As we reported last month in this blog, in December the European Council and representatives of the European Parliament reached a “provisional agreement” on the European Commission’s proposed Directive to protect trade secrets. With this provisional agreement, the Council and representatives of the European Parliament agreed on compromise language to be submitted to the Parliament for approval, thus clearing … Continue Reading
Continuing our tradition of presenting annually our thoughts concerning the top 10 developments/headlines this past year in trade secret, computer fraud, and non-compete law, here—in no particular order—is our listing for 2015 and a few predictions for 2016. Please join us for our first webinar of the New Year on January 29, 2016 discussing these developments/headlines.
1) Enactment of federal … Continue Reading
Throughout 2015, Seyfarth Shaw’s dedicated Trade Secrets, Computer Fraud & Non-Competes Practice Group hosted a series of CLE webinars that addressed significant issues facing clients today in this important and ever-changing area of law. The series consisted of nine webinars:2014 National Year in Review: What You Need to Know About the Recent Cases/Developments in Trade Secrets, Non-Compete and Computer… Continue Reading
Earlier today, the Senate Judiciary Committee held a hearing regarding the protection of trade secrets through the creation of a federal civil cause of action, which would allow trade secret victims to sue for trade secret misappropriation in federal court.
Senator Chuck Grassley opened the hearing, outlining the importance of protecting the “lesser known but increasingly important form of intellectual … Continue Reading
Tomorrow at 10:00 a.m. EST, the United States Senate Judiciary Committee will hold a hearing concerning trade secret theft entitled “Protecting Trade Secrets: The Impact of Trade Secret Theft on American Competitiveness and Potential Solutions to Remedy This Harm.”
As the 2016 presidential race moves into the debate phase, one issue sure to get more and more attention is the proposed Trans Pacific Partnership (“TPP”). In simplest terms, the TPP is a proposed trade agreement between twelve Pacific Rim countries, including the United States, concerning a wide variety of matters of economic policy. Together, the countries account for 40 … Continue Reading
Social Media Privacy Legislation Desktop Reference What Employers Need to Know
There is no denying that social media has transformed the way that companies conduct business. In light of the rapid evolution of social media, companies today face significant legal challenges on a variety of issues ranging from employee privacy and protected activity to data practices, identity theft, cybersecurity, … Continue Reading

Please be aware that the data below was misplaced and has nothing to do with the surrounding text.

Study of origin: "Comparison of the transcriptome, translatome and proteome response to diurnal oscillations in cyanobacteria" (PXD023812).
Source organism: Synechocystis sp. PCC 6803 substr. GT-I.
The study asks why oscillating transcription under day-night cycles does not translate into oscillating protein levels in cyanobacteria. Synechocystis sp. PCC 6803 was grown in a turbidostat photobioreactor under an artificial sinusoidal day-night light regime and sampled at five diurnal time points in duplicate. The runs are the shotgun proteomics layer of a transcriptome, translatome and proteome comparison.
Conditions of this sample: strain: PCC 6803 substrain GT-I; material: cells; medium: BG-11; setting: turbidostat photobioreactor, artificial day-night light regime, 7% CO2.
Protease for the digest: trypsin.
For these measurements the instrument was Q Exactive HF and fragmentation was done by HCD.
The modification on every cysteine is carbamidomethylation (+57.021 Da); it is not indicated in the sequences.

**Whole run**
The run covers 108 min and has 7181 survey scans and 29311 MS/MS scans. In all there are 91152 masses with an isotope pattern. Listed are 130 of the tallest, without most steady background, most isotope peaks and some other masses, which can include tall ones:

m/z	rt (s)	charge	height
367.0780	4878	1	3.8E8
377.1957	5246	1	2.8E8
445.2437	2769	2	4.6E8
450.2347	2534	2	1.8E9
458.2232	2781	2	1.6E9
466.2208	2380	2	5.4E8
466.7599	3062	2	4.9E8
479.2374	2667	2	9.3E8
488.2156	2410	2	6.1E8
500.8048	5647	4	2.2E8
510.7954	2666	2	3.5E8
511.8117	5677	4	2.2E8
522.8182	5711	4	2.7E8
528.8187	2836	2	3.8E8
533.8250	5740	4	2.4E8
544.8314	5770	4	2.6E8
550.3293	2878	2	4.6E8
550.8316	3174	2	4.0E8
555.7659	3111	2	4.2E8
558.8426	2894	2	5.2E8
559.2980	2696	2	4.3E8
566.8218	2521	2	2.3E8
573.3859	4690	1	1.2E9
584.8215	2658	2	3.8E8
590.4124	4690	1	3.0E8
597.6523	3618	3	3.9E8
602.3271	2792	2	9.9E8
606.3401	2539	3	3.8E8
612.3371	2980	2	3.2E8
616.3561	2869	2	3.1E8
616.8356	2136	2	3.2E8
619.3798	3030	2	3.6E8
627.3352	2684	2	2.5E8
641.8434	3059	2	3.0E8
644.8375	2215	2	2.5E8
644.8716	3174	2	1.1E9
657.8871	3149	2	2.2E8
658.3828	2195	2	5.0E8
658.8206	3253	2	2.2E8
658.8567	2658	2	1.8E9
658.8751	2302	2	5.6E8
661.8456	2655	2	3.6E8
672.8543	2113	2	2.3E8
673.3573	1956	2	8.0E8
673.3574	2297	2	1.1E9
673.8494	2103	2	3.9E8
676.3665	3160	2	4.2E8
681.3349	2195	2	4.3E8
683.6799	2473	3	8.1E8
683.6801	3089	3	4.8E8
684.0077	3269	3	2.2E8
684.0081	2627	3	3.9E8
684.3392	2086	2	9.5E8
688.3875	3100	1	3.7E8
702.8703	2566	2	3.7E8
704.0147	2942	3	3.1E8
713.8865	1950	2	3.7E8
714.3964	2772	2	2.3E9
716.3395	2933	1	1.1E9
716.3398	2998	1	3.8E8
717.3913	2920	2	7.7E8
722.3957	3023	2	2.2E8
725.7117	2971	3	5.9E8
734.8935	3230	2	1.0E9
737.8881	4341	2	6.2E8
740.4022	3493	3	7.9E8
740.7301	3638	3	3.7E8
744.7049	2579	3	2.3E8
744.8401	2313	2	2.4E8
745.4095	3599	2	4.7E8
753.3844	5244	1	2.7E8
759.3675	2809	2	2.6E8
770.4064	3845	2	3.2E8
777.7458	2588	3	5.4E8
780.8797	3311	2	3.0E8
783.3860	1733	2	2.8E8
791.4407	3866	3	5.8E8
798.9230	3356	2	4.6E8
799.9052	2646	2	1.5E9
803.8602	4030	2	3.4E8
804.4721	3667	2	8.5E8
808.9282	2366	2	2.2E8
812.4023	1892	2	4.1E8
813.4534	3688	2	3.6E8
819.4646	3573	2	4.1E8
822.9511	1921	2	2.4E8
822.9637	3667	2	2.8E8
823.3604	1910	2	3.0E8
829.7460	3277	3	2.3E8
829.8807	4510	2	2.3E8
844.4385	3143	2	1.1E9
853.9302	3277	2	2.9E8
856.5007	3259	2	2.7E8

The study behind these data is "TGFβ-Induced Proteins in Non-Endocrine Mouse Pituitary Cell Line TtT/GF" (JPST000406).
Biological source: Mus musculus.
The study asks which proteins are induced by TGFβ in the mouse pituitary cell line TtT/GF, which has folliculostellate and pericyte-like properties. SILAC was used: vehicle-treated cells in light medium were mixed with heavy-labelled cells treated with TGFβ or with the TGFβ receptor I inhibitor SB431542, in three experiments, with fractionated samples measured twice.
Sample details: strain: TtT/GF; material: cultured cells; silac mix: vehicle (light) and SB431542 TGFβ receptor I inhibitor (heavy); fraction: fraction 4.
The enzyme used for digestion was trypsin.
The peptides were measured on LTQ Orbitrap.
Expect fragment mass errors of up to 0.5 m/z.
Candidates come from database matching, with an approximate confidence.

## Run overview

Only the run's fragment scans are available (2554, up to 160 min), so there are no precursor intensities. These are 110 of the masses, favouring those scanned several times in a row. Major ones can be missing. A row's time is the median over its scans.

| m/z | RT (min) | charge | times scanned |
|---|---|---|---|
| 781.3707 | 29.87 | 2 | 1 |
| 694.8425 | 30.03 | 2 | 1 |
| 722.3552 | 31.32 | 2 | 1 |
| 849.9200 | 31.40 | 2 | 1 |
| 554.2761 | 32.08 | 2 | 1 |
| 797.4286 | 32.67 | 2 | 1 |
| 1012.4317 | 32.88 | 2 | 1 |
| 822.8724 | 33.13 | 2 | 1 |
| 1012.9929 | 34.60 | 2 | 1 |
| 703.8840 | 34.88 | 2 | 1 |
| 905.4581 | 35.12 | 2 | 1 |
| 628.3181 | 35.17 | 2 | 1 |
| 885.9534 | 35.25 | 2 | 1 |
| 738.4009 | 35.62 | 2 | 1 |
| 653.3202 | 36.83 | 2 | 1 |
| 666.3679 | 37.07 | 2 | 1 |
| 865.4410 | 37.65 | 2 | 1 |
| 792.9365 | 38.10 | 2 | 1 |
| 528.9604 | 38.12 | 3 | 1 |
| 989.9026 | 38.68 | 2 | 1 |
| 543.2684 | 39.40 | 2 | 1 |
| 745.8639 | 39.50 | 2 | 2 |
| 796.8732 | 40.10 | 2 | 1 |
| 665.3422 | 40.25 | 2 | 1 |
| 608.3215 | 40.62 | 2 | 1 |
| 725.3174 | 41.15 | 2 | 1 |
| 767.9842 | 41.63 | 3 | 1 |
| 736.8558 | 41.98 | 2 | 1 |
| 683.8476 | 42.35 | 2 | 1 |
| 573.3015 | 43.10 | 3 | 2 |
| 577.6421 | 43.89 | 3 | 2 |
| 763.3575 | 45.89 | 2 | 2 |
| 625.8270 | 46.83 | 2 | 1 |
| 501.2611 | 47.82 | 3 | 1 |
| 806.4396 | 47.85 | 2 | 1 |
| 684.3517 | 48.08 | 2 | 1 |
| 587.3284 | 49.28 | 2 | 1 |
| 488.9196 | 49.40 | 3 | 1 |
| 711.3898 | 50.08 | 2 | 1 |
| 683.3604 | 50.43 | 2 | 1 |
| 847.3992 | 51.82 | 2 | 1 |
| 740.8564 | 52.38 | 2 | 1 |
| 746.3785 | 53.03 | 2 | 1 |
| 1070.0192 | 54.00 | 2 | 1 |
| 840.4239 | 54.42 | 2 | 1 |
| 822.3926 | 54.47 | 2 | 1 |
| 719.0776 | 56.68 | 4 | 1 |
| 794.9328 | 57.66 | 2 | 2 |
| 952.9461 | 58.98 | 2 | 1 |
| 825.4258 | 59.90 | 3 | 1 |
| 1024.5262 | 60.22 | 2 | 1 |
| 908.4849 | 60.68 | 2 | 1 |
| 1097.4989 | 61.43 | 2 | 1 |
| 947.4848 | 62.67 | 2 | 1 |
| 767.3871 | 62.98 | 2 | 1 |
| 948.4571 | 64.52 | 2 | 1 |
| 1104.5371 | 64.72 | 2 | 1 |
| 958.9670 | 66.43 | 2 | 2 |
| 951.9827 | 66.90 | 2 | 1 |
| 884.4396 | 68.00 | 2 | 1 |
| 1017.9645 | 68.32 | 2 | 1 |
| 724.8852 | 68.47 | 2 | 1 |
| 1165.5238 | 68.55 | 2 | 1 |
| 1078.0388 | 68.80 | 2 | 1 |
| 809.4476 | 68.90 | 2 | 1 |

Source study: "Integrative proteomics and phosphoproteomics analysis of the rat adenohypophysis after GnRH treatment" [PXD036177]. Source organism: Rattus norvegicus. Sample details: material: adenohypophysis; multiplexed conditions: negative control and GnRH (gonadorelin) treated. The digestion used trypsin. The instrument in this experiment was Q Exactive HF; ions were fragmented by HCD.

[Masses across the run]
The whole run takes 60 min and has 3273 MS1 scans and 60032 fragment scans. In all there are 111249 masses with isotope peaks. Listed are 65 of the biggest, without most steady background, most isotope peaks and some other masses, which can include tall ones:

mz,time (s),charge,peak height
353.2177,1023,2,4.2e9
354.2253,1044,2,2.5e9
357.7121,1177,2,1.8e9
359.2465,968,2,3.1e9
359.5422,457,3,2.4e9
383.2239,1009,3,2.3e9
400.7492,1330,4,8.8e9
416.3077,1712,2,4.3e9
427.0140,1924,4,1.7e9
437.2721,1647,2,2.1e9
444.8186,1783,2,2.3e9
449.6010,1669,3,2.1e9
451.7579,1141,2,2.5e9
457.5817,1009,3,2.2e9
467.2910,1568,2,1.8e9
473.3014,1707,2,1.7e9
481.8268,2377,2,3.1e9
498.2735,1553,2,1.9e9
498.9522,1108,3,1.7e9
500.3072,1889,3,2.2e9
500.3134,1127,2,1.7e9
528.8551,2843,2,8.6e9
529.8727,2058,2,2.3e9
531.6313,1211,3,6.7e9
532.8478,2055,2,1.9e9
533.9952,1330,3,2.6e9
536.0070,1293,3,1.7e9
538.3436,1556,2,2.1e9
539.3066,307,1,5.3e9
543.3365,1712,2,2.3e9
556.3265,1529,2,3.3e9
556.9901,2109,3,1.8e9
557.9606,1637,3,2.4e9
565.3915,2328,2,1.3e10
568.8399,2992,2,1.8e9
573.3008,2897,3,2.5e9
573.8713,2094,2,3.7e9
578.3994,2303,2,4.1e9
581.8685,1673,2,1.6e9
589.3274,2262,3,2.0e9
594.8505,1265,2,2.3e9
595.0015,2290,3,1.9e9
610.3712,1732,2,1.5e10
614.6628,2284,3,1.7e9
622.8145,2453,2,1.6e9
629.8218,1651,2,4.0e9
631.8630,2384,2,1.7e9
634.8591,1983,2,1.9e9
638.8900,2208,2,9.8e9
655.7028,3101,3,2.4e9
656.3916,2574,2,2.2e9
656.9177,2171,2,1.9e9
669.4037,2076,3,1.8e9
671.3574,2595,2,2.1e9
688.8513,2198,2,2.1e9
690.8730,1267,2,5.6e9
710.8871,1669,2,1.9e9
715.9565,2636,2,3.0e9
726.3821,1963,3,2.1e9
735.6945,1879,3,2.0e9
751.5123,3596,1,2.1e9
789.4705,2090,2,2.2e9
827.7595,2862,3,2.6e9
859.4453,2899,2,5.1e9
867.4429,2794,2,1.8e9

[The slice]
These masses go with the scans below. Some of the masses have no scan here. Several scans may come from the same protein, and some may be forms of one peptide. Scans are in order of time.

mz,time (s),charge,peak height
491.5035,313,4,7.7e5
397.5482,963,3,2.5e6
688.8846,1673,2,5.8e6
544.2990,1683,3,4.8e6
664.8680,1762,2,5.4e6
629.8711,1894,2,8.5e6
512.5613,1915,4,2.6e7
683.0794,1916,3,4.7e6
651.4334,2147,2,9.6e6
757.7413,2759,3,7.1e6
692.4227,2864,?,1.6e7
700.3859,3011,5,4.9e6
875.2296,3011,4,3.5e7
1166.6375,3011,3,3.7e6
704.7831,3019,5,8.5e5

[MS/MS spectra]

With increased activity regarding proposed federal trade secrets legislation expected next month and for the remainder of the fall Congressional session, Seyfarth Shaw’s dedicated Trade Secrets/Non-Compete group has created a resource which summarizes the proposed legislation, outlines the arguments in favor of and against the legislation, and provides additional resources for our readers’ convenience. This page will be continuously updated … Continue Reading
On July 29, 2015, with bipartisan support, congressional leaders in both the House and Senate, including Senator Orrin Hatch (R-UT) and Representative Doug Collins (R-GA), introduced a bill to create a federal private right of action for the misappropriation of trade secrets. The proposed legislation, titled the “Defend Trade Secrets Act of 2015” (“DTSA”), follows a failed attempt … Continue Reading
On June 11, 2015, Alabama’s Governor signed into law legislation that revises the state’s non-compete statute, which is found in Section 8-1-1 of the Code of Alabama. The effective date for these changes is January 1, 2016. As summarized below, these revisions represent the Alabama legislature’s attempt to “clarity” portions of the non-compete statute by codifying several recent judicial decisions … Continue Reading
On June 26, 2015, Hawaii’s governor David Ige signed Act 158 which voids any “noncompete clause or a nonsolicit clause in any employment contract relating to an employee of a technology business.”
The Act defines “technology business” as one that “derives the majority of its gross … Continue Reading
Following up on my post weighing on the MOVE Act, which stands to impact non-compete agreements for low-wage employees if enacted, I had the opportunity to discuss the subject with Colin O’Keefe of LXBN. In the interview, I discuss the basics of the potential legislation and whether or not it has a chance of passing.